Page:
Digital innovations to improve food supply resilience and DSI are often knowledge-intensive, and solutions are more complex and less scalable than current optimisation processes in manufacturing industries and their supply chains (Jakku et al. 2016). Taxes have a distortive effect in the digital supply chain on two levels: firstly, potential disparity in tax burdens imposed on telecommunication operators and providers when compared to other input providers (for example, fertiliser providers, farm machinery); and secondly, taxation asymmetry among global ICT players and domestic players in the agriculture subsector. Governments should examine these asymmetries to determine whether they are a source of distortion and should examine the issue of taxation of digital players in a careful manner. Furthermore, the cost of setting up digital infrastructure is significant. Such costs include not only equipment but also software and skill training (Ehlers, Huber and Finger, 2021). The import duty on digital equipment is also relatively high, in the range of 10-25 % higher than that on agriculture machinery (Adam, 2018). This is arguably the primary reason why digital innovation along the food value chain has been relatively slow and why leading digital technology companies have made few inroads into the food sector and rural areas. To invest in digital value chains, tax credits can potentially be offered to technology providers. When entrepreneurs choose to invest in a particular jurisdiction, consideration ought to be given to the pricing of digital or physical services. Where significant capital expenditure is incurred, value added tax exemptions can be offered for critical digital technologies that have the potential to improve farm productivity and resilience along value chains. On a practical level, technology goods and services that bring environmental benefits such as climate risk reduction could be exempted from customs duty.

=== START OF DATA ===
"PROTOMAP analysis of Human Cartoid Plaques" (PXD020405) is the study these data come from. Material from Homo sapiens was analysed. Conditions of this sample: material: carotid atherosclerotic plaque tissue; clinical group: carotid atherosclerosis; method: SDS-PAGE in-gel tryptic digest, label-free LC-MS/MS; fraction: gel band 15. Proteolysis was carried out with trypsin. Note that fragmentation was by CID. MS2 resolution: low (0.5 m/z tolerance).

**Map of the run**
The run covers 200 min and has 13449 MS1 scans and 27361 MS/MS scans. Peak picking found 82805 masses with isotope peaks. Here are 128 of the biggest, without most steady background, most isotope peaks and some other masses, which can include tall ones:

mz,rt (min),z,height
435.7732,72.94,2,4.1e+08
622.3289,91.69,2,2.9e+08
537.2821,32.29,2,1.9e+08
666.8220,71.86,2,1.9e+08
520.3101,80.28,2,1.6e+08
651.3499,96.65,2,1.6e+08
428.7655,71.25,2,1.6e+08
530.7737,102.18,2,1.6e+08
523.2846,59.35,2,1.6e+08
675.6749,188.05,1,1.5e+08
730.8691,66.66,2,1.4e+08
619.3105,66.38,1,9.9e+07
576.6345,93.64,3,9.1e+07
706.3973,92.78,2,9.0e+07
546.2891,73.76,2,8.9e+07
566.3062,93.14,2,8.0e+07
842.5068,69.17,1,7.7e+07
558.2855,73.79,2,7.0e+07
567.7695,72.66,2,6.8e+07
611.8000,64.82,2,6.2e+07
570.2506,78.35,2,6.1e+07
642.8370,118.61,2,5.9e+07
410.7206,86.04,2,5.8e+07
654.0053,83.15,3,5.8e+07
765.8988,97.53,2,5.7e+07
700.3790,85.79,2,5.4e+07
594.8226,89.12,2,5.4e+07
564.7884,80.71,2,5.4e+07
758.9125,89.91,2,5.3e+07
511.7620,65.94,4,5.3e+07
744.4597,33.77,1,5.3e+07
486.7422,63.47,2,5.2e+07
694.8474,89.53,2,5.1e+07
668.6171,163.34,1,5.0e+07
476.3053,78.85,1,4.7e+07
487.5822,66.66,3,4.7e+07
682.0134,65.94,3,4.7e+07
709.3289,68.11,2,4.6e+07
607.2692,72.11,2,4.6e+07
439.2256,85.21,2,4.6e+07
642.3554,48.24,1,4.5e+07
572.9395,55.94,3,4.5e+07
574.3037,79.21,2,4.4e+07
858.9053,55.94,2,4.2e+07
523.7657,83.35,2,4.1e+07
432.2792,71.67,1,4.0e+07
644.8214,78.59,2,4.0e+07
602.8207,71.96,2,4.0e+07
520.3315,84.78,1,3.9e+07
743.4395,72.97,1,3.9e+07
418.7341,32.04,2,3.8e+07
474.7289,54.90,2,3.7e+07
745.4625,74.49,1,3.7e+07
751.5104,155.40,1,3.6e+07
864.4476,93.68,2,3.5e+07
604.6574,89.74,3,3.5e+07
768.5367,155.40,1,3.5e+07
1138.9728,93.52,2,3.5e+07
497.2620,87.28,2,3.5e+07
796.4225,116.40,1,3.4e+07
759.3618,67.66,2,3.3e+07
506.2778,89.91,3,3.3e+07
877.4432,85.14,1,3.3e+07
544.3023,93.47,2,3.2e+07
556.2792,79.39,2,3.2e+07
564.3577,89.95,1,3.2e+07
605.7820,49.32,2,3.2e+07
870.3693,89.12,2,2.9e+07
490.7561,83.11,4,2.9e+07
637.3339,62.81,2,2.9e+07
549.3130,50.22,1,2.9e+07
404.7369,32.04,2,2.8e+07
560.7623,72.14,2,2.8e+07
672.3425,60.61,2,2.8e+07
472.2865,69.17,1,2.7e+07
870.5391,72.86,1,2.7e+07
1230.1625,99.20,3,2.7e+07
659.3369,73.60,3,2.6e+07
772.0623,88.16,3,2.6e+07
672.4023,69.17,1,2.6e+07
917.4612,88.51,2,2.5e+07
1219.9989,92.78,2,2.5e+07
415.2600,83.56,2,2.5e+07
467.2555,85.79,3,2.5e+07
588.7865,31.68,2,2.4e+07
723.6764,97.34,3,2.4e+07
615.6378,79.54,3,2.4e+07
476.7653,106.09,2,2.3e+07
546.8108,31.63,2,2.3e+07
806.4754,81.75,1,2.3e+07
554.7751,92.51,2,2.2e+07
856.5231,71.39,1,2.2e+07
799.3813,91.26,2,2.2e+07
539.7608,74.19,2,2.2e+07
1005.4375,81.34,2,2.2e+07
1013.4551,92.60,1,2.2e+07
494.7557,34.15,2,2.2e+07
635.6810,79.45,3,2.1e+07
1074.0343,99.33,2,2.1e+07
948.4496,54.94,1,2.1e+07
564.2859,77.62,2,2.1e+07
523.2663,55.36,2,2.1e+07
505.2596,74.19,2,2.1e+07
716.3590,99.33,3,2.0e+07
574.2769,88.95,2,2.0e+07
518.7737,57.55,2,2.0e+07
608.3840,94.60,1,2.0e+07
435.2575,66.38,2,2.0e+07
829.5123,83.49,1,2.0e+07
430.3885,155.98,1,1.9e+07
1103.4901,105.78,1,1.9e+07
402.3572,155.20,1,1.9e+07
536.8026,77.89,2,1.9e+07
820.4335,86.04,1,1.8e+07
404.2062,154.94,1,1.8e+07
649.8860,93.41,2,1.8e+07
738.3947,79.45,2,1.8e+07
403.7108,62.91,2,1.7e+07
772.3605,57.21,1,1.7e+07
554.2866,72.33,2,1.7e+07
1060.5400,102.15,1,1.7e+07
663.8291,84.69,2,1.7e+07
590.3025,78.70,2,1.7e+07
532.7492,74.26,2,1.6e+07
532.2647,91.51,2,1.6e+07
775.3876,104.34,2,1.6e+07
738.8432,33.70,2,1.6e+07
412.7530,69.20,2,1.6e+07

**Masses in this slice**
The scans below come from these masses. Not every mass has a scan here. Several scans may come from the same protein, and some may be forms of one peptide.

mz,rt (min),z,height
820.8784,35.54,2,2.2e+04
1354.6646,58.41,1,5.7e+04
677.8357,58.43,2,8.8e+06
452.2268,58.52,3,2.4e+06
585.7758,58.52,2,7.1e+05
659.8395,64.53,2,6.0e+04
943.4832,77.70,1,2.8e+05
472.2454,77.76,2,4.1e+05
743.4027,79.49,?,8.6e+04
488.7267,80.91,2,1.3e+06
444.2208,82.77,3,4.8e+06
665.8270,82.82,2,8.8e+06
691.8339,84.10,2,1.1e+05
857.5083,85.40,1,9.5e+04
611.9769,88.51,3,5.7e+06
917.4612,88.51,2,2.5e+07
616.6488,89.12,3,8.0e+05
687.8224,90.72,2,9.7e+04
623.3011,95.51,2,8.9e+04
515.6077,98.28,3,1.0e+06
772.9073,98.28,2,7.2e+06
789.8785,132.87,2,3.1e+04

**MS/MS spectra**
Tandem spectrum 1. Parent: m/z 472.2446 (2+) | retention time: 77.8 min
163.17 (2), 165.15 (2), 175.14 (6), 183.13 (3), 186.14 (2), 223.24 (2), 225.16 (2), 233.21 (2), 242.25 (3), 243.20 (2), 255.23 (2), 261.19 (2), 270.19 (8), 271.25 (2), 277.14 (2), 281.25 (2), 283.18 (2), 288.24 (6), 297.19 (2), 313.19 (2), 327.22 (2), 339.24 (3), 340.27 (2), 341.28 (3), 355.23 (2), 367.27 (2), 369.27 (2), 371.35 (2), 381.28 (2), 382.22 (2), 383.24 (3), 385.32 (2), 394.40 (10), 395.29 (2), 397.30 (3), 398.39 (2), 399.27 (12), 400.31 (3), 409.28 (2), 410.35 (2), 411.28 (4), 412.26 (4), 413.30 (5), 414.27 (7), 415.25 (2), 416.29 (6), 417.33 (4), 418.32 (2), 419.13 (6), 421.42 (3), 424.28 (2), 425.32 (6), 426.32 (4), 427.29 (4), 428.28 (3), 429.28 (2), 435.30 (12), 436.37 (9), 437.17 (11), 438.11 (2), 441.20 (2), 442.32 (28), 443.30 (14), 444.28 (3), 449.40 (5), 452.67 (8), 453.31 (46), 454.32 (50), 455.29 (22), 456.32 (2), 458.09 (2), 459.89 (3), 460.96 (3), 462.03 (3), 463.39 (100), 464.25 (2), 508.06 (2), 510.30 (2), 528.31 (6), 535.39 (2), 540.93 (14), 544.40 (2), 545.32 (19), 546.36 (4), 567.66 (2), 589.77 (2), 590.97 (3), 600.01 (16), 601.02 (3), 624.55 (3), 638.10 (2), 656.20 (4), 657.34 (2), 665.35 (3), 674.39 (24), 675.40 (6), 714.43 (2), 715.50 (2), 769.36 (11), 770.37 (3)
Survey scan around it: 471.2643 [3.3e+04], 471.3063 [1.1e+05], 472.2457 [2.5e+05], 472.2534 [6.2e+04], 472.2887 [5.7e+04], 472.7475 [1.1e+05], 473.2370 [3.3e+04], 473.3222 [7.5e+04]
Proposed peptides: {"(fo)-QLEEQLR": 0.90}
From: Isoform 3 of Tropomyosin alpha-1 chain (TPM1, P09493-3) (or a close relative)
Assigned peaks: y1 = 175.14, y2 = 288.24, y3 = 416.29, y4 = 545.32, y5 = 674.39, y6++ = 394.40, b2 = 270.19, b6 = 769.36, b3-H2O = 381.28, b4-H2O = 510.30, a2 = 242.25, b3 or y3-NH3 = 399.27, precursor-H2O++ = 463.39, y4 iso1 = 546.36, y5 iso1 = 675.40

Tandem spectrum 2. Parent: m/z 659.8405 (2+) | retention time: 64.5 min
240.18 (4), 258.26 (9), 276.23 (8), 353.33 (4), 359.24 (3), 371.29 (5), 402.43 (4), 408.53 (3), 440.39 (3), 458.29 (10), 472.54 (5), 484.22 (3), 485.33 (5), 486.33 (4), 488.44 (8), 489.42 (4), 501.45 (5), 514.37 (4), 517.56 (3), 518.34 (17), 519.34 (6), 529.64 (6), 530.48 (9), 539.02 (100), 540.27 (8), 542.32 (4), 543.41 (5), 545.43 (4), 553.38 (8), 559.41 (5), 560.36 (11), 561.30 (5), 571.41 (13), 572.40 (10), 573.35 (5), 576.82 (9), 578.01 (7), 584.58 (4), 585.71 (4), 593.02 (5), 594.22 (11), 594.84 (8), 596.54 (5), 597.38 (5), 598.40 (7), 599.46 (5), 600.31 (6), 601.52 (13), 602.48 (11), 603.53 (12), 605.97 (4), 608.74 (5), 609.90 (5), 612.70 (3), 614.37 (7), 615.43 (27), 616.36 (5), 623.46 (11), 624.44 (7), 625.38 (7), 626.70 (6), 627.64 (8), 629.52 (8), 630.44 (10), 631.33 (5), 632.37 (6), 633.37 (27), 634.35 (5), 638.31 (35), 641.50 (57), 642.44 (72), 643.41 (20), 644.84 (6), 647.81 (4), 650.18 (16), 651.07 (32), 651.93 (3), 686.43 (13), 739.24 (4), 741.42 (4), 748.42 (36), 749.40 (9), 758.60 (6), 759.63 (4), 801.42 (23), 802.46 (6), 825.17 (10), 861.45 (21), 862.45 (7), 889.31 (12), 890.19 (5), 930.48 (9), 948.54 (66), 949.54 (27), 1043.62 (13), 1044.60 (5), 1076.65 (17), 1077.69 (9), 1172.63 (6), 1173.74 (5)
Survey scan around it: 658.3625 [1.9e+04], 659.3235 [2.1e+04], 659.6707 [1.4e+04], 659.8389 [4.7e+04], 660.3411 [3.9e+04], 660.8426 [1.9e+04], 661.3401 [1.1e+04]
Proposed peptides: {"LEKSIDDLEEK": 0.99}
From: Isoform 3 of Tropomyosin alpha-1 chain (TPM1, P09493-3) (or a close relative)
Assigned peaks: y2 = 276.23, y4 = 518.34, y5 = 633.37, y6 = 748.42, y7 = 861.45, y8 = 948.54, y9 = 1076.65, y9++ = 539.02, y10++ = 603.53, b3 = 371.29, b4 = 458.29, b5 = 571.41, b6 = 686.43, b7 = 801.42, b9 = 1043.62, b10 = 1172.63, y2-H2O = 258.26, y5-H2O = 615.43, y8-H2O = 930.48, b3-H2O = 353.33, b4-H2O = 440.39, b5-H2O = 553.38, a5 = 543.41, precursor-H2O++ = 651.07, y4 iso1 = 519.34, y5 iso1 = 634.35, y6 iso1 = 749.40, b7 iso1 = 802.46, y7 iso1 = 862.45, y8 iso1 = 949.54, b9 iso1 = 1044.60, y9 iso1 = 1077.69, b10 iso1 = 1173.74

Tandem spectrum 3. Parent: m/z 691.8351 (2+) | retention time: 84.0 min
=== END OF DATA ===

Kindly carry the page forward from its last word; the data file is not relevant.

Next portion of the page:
Investments in digital technologies that promote efficiencies such as computing hardware, sensors, high precision GPS and genome mapping tools are invariably offered by established companies that have made significant technology investments (Kamalarisis, 2017). The public sector mandate to provide information and services can be best fulfilled by providing financial incentives to the private sector to add specific territorial context in commercial environments and specific technologies. Public-Private Partnerships in digital agriculture are generally found at the community level where the strengths of the public and private sectors complement one another in providing information and advisory services that address the needs of farmers and rural communities (Aubert et al. 2012). Examples of Public Private Partnership (PPP) models range from establishing digital access points to the generation and delivery of content. Public sector strengths include having a large resource base, setting policies and standards, and generating reliable agricultural information over a wide range of formats/topics. Private sector strengths include capacity for innovation and investment, providing farmer-friendly delivery models in rural value chains that give more choice to farmers and are accountable, and a competitive ability (Capalbo et al. 2017). The G20 should promote national and international PPP initiatives, programmes and funds to unlock and accelerate digital innovations in upstream food value chains.